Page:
I know how to saturate in post-processing. But there are times of the day and the year when natural outdoor light is extremely saturated. Towards sunset in spring in southern England, for example. What is the physical quality that makes this light "saturated"? Is it a change in colour temperature? Or is there something else which affects perceived saturation?
I think chills42 is correct, a few factors compound to create vivid colors when the sun is low on the horizon. This affects the actual scene, i.e. the actual colors we see.
But there is another dimension to the situation: what the photos we take look like. The dynamic range of the scene during the golden hours is usually lower, allowing the camera to capture colors more easily. This happens to me all the time; a scene in bright noon sunlight looks completely vivid and saturated (imagine a field of flowers on a sunny day with a blue sky), but there is no way to capture it on a camera with a single exposure. I can underexpose the sky to capture the vivid blues, but then the foreground will be underexposed. Or I can expose the foreground correctly and the sky will overexpose and look white. I think this tricks some people (when they are viewing their photos) into thinking the scene had less color than it did.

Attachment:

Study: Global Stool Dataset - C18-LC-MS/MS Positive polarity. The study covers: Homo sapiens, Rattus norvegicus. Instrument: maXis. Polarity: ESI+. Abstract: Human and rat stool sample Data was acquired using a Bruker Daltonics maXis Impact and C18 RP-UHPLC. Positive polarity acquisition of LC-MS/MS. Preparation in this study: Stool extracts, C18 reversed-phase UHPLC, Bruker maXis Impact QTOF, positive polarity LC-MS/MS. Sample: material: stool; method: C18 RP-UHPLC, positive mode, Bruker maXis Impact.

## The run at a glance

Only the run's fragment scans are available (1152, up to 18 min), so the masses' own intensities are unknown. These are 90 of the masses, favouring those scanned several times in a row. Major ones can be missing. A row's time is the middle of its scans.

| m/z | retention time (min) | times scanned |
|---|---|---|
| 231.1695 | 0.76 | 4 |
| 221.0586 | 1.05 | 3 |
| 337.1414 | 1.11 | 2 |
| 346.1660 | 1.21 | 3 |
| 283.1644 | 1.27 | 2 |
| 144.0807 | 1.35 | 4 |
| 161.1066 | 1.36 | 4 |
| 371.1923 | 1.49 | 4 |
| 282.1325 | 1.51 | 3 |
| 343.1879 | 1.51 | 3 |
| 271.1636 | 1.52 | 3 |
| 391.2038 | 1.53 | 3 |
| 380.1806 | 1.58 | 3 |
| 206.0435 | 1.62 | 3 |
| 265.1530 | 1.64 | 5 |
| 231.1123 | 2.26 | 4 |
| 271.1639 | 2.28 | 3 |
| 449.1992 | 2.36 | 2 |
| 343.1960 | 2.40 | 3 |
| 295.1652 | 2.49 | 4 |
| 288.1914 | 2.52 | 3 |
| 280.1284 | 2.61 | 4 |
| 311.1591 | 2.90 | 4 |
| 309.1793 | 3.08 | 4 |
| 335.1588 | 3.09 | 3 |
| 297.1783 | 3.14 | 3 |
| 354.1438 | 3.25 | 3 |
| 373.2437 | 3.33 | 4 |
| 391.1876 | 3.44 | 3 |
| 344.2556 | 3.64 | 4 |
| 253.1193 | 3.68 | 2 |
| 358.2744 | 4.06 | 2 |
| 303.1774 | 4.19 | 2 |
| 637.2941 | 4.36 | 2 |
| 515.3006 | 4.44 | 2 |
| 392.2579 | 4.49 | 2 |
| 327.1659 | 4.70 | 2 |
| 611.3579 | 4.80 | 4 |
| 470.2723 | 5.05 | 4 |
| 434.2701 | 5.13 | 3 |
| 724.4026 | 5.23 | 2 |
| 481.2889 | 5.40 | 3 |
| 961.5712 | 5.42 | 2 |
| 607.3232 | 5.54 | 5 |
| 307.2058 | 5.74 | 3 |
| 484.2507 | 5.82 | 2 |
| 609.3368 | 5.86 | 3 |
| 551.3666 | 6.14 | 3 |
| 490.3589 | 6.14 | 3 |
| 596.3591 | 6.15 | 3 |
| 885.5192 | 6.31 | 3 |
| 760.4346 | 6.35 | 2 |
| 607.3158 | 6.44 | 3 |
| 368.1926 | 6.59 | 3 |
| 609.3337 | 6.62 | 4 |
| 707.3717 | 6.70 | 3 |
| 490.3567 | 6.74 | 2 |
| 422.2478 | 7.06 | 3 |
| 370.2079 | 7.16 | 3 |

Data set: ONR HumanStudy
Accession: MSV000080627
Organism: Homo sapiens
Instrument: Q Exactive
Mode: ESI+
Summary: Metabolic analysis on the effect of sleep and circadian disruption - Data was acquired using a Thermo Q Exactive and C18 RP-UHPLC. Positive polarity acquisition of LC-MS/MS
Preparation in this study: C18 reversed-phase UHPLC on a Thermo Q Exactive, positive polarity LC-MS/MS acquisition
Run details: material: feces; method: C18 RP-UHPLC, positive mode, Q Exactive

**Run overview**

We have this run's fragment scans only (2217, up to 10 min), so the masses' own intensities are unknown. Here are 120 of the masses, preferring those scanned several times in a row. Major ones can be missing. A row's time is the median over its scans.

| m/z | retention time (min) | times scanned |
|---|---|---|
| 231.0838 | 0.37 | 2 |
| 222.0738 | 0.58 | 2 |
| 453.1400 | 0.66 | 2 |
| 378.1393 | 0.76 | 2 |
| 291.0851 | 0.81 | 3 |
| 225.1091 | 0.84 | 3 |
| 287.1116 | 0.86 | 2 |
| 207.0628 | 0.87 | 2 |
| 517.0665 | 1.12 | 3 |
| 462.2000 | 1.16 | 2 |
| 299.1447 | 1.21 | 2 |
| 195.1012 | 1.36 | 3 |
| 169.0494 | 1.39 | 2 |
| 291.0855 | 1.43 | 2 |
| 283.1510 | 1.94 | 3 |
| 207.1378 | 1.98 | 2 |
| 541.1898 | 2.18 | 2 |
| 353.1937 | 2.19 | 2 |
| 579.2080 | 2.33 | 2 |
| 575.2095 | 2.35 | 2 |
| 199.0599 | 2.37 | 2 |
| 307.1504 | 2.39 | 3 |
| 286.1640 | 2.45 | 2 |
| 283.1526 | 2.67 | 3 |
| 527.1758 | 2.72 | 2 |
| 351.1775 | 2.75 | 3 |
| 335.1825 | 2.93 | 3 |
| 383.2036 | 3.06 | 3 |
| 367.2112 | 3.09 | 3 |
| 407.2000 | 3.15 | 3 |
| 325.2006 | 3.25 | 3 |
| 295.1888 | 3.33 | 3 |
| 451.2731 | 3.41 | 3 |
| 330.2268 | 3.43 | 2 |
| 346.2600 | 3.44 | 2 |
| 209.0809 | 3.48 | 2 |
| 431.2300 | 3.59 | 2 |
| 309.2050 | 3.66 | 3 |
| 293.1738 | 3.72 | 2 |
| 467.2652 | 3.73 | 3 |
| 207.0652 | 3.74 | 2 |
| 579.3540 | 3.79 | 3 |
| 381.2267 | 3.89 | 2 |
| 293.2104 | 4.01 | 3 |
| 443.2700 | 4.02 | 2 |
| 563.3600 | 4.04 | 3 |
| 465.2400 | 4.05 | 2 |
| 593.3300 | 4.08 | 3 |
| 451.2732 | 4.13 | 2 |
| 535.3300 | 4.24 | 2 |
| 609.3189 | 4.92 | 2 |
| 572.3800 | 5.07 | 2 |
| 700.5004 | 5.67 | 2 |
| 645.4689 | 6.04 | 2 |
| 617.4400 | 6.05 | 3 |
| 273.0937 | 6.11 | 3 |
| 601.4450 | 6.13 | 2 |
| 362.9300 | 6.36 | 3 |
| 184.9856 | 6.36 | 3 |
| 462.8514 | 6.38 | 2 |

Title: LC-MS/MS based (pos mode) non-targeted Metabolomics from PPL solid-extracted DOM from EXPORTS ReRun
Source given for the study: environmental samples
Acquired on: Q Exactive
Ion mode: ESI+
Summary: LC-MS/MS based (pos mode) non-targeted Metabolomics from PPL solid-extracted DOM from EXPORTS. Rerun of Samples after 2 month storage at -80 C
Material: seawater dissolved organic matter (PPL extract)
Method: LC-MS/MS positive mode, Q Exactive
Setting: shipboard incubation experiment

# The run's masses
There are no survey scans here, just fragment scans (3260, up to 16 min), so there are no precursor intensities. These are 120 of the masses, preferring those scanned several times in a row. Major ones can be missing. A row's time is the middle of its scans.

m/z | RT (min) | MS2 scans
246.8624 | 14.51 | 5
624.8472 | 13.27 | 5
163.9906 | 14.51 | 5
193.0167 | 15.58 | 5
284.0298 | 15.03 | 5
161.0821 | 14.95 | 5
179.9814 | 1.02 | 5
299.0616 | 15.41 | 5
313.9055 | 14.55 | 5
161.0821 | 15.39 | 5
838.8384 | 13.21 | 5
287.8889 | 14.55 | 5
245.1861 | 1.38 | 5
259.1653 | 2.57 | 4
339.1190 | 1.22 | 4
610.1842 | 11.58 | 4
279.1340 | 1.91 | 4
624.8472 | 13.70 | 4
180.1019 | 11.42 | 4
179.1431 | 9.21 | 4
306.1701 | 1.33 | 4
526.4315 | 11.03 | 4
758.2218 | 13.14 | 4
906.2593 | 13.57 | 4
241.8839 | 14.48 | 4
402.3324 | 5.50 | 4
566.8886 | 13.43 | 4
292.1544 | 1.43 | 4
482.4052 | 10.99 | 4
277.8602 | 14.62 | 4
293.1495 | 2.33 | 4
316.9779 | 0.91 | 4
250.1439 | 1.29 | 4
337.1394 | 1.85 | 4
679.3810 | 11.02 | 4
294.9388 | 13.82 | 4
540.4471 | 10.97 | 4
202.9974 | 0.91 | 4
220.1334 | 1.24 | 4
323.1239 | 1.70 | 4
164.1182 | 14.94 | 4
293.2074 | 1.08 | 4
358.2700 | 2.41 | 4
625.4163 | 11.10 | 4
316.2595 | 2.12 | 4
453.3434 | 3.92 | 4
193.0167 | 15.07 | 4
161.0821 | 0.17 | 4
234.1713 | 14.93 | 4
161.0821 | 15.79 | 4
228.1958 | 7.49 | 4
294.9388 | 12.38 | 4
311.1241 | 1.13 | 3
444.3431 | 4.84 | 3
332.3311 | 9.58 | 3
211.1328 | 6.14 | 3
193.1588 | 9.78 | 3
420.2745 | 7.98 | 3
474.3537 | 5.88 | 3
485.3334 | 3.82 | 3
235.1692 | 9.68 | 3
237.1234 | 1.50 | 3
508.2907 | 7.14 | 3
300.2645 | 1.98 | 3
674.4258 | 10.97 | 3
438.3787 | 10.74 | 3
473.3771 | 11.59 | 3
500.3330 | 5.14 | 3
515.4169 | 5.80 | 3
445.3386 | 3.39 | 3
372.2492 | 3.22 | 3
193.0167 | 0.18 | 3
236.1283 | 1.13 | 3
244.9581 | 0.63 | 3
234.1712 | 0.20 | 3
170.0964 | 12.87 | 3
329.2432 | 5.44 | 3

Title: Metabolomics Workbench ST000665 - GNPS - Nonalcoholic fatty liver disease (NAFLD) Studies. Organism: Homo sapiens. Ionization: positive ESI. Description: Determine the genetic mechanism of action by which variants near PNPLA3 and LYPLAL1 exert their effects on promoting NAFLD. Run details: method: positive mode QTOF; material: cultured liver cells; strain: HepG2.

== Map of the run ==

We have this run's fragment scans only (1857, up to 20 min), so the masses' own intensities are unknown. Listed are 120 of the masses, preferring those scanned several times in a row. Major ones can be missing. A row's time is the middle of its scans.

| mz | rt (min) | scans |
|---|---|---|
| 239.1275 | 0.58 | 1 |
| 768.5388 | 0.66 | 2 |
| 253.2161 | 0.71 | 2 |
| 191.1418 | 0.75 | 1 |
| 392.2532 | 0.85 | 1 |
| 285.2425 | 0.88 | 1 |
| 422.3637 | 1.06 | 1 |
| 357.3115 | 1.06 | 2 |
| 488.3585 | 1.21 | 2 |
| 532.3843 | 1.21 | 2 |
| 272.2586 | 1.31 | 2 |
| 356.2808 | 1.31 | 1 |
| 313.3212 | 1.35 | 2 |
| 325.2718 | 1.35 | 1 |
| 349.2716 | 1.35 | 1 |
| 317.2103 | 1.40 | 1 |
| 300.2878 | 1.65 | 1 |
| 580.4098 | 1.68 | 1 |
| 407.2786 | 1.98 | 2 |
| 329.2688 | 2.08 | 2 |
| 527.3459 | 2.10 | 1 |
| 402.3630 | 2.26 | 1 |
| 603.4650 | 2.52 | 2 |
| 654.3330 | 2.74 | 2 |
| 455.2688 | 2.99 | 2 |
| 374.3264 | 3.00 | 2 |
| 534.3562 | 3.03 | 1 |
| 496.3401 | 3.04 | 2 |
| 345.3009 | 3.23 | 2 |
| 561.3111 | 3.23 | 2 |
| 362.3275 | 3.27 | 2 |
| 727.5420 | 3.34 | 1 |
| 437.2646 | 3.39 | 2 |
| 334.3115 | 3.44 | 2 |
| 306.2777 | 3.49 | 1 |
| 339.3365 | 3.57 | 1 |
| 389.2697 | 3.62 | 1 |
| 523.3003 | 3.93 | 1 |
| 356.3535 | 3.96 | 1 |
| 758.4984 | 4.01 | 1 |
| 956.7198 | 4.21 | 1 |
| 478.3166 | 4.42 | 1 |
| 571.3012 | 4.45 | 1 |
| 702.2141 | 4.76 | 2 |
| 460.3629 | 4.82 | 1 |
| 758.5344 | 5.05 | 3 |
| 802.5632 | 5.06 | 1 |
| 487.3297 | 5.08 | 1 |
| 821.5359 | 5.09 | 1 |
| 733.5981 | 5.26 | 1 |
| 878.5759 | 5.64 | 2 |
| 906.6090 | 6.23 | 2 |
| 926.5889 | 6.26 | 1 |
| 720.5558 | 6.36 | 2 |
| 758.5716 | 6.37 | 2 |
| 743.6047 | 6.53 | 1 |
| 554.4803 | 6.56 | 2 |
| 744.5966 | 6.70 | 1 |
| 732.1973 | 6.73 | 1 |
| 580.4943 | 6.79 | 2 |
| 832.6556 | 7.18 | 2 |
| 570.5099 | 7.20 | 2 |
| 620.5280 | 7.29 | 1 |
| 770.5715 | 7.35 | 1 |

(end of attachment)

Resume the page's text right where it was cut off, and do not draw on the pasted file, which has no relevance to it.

This is usually due to a color temperature shift that occurs at certain points in the day, as the angle at which the light from the sun changes with the rising and setting sun.
These times are often referred to as the "golden hours", and there is an online calculator that can tell you the times that the light will be best in your area.